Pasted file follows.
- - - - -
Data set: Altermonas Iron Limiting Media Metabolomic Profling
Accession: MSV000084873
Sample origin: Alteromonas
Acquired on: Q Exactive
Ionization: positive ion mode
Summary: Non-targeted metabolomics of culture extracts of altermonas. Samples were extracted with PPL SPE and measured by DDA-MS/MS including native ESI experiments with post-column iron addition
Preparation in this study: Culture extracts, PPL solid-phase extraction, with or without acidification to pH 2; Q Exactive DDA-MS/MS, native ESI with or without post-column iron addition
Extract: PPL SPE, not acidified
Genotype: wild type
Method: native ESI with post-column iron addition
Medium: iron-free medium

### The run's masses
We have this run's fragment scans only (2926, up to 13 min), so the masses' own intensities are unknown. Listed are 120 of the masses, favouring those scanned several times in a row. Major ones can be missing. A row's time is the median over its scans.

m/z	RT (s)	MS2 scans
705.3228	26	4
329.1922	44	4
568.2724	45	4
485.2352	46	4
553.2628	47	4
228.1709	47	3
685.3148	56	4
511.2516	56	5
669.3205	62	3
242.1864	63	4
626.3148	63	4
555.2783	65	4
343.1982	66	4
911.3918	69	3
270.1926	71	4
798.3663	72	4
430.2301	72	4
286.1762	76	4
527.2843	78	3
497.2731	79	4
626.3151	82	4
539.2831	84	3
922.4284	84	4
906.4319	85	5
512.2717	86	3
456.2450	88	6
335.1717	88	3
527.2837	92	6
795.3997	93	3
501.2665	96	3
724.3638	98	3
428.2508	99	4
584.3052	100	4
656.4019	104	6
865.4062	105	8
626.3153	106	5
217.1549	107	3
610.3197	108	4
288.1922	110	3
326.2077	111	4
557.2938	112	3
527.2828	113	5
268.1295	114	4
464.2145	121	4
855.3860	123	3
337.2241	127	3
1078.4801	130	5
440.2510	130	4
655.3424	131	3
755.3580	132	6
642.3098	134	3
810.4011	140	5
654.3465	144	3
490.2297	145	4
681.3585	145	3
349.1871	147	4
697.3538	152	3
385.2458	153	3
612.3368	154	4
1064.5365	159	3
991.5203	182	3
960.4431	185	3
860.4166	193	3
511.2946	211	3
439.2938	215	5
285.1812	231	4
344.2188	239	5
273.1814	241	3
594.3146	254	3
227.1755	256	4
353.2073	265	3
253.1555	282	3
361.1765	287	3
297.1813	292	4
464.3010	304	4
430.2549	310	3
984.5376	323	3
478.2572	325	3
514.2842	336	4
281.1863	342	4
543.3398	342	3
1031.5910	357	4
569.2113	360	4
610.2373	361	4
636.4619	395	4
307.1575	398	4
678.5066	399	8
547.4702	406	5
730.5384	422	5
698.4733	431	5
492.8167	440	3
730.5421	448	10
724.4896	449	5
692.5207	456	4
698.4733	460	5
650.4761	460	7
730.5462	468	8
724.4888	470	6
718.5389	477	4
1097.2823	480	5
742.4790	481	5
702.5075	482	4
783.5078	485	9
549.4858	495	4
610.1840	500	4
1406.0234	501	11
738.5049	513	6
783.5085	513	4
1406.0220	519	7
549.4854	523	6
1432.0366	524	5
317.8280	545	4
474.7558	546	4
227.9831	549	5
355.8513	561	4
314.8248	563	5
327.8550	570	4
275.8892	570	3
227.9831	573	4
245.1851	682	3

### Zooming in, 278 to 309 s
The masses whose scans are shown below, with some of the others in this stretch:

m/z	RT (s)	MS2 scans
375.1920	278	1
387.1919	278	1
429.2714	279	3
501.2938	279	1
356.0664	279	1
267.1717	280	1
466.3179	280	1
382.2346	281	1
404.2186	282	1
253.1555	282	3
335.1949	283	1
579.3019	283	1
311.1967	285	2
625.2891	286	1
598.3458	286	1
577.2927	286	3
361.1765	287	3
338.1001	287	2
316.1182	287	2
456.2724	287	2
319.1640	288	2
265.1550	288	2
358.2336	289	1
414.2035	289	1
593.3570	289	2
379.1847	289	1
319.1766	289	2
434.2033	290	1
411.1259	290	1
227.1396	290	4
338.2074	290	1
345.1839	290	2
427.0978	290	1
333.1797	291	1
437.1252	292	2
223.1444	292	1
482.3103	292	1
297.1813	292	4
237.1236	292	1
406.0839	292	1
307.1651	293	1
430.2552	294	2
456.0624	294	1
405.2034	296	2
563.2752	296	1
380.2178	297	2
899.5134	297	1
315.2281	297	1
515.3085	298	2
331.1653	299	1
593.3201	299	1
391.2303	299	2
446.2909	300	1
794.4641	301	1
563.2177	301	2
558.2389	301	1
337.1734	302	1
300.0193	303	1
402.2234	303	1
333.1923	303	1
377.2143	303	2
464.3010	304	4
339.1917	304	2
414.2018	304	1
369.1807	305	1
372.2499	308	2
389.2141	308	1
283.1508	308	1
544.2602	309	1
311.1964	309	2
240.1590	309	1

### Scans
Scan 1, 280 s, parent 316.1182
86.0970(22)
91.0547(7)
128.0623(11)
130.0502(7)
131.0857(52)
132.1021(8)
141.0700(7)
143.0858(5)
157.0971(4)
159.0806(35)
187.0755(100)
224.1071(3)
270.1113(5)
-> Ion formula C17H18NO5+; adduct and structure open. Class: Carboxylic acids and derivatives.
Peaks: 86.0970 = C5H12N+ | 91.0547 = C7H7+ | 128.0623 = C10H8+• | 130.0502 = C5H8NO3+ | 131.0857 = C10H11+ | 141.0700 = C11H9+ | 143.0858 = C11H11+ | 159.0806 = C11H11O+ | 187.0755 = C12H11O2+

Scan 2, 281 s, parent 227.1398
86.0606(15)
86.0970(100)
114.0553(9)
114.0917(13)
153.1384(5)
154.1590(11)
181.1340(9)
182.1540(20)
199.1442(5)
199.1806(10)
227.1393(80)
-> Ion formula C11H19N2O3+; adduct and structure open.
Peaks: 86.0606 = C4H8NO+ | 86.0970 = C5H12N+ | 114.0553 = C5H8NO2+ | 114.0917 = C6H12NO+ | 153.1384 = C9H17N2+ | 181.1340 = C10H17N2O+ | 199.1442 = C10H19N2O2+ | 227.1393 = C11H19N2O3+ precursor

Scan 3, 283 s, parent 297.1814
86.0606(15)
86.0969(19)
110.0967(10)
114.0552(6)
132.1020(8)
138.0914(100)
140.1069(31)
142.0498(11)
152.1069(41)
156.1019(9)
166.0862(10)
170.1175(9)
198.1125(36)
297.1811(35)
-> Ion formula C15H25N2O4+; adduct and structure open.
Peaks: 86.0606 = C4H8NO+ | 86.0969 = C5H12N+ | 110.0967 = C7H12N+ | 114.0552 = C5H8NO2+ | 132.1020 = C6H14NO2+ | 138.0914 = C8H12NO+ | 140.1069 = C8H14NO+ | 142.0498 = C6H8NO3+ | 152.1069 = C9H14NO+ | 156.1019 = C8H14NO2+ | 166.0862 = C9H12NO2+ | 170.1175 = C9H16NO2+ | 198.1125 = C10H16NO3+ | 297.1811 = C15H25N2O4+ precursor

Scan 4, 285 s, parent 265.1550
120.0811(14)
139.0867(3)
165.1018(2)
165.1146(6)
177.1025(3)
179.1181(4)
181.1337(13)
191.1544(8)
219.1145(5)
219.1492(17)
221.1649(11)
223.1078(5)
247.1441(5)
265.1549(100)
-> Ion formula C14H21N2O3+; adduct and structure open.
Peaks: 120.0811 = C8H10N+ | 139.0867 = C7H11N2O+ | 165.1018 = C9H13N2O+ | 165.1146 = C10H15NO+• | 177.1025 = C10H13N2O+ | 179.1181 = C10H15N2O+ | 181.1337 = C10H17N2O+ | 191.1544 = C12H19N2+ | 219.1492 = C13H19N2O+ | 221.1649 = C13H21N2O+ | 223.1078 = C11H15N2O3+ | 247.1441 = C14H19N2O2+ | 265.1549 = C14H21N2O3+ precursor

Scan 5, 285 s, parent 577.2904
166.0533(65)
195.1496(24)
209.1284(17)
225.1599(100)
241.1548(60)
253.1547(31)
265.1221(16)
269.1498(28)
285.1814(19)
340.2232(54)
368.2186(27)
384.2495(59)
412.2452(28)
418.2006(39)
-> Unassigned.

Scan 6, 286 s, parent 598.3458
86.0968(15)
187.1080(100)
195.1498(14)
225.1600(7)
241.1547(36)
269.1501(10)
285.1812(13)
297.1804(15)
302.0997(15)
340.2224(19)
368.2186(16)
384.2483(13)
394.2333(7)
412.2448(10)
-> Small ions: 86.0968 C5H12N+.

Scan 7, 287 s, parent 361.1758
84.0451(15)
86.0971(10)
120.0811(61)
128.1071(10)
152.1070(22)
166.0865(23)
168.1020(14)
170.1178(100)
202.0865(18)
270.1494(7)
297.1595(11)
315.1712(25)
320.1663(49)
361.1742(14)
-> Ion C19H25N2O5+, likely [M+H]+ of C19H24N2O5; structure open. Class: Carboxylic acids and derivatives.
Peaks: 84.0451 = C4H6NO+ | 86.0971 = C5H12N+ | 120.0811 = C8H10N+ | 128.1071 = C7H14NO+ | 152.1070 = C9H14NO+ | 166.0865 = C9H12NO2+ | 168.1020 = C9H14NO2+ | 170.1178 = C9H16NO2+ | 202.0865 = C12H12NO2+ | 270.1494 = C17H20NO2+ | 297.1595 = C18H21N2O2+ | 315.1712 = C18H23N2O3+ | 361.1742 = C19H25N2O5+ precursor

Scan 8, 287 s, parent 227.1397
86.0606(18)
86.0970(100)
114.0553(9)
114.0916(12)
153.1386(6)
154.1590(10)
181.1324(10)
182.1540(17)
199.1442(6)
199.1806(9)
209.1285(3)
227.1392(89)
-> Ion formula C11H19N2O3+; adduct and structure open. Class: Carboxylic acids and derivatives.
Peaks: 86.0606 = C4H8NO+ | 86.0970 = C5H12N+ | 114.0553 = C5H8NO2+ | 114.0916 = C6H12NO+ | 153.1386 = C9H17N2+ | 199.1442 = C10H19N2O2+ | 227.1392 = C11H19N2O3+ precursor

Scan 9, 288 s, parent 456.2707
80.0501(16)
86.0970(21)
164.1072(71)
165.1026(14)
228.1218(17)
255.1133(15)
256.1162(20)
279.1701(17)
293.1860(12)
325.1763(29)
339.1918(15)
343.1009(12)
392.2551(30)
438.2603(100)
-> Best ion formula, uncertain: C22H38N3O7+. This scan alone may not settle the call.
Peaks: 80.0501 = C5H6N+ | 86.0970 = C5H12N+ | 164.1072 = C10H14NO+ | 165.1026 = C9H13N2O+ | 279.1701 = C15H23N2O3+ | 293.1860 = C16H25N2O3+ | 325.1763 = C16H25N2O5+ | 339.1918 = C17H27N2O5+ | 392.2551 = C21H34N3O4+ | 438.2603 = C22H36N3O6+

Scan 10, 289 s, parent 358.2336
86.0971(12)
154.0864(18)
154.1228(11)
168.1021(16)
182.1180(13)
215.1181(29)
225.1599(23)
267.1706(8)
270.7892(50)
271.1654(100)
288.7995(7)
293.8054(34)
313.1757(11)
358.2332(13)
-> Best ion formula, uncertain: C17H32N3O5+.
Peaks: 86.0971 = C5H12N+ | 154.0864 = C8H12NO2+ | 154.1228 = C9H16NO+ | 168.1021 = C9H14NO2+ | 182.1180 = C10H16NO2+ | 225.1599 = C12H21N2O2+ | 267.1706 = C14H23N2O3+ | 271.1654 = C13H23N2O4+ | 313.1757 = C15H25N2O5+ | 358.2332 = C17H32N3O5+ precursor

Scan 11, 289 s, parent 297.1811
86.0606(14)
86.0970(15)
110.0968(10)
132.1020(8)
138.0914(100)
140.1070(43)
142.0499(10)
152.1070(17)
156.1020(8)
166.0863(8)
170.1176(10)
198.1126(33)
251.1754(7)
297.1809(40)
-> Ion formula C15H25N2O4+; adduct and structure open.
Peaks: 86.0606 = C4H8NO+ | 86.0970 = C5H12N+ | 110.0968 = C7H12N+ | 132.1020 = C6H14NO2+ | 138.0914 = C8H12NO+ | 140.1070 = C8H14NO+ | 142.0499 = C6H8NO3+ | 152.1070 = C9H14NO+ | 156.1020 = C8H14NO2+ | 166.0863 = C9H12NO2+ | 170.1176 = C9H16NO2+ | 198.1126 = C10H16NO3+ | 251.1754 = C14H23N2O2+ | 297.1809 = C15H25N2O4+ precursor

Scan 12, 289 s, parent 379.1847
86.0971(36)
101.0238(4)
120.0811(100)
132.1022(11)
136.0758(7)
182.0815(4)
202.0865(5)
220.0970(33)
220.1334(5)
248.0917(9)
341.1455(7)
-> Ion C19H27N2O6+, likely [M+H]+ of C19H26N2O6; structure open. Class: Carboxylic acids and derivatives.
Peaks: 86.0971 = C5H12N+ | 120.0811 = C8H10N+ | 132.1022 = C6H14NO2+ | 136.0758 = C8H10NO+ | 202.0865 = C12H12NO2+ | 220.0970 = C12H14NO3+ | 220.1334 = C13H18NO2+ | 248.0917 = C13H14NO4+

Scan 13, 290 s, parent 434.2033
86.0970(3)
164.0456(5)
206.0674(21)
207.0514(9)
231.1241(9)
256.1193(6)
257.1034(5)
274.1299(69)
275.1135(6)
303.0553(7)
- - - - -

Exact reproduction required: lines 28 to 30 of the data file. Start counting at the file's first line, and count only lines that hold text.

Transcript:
911.3918	69	3
270.1926	71	4
798.3663	72	4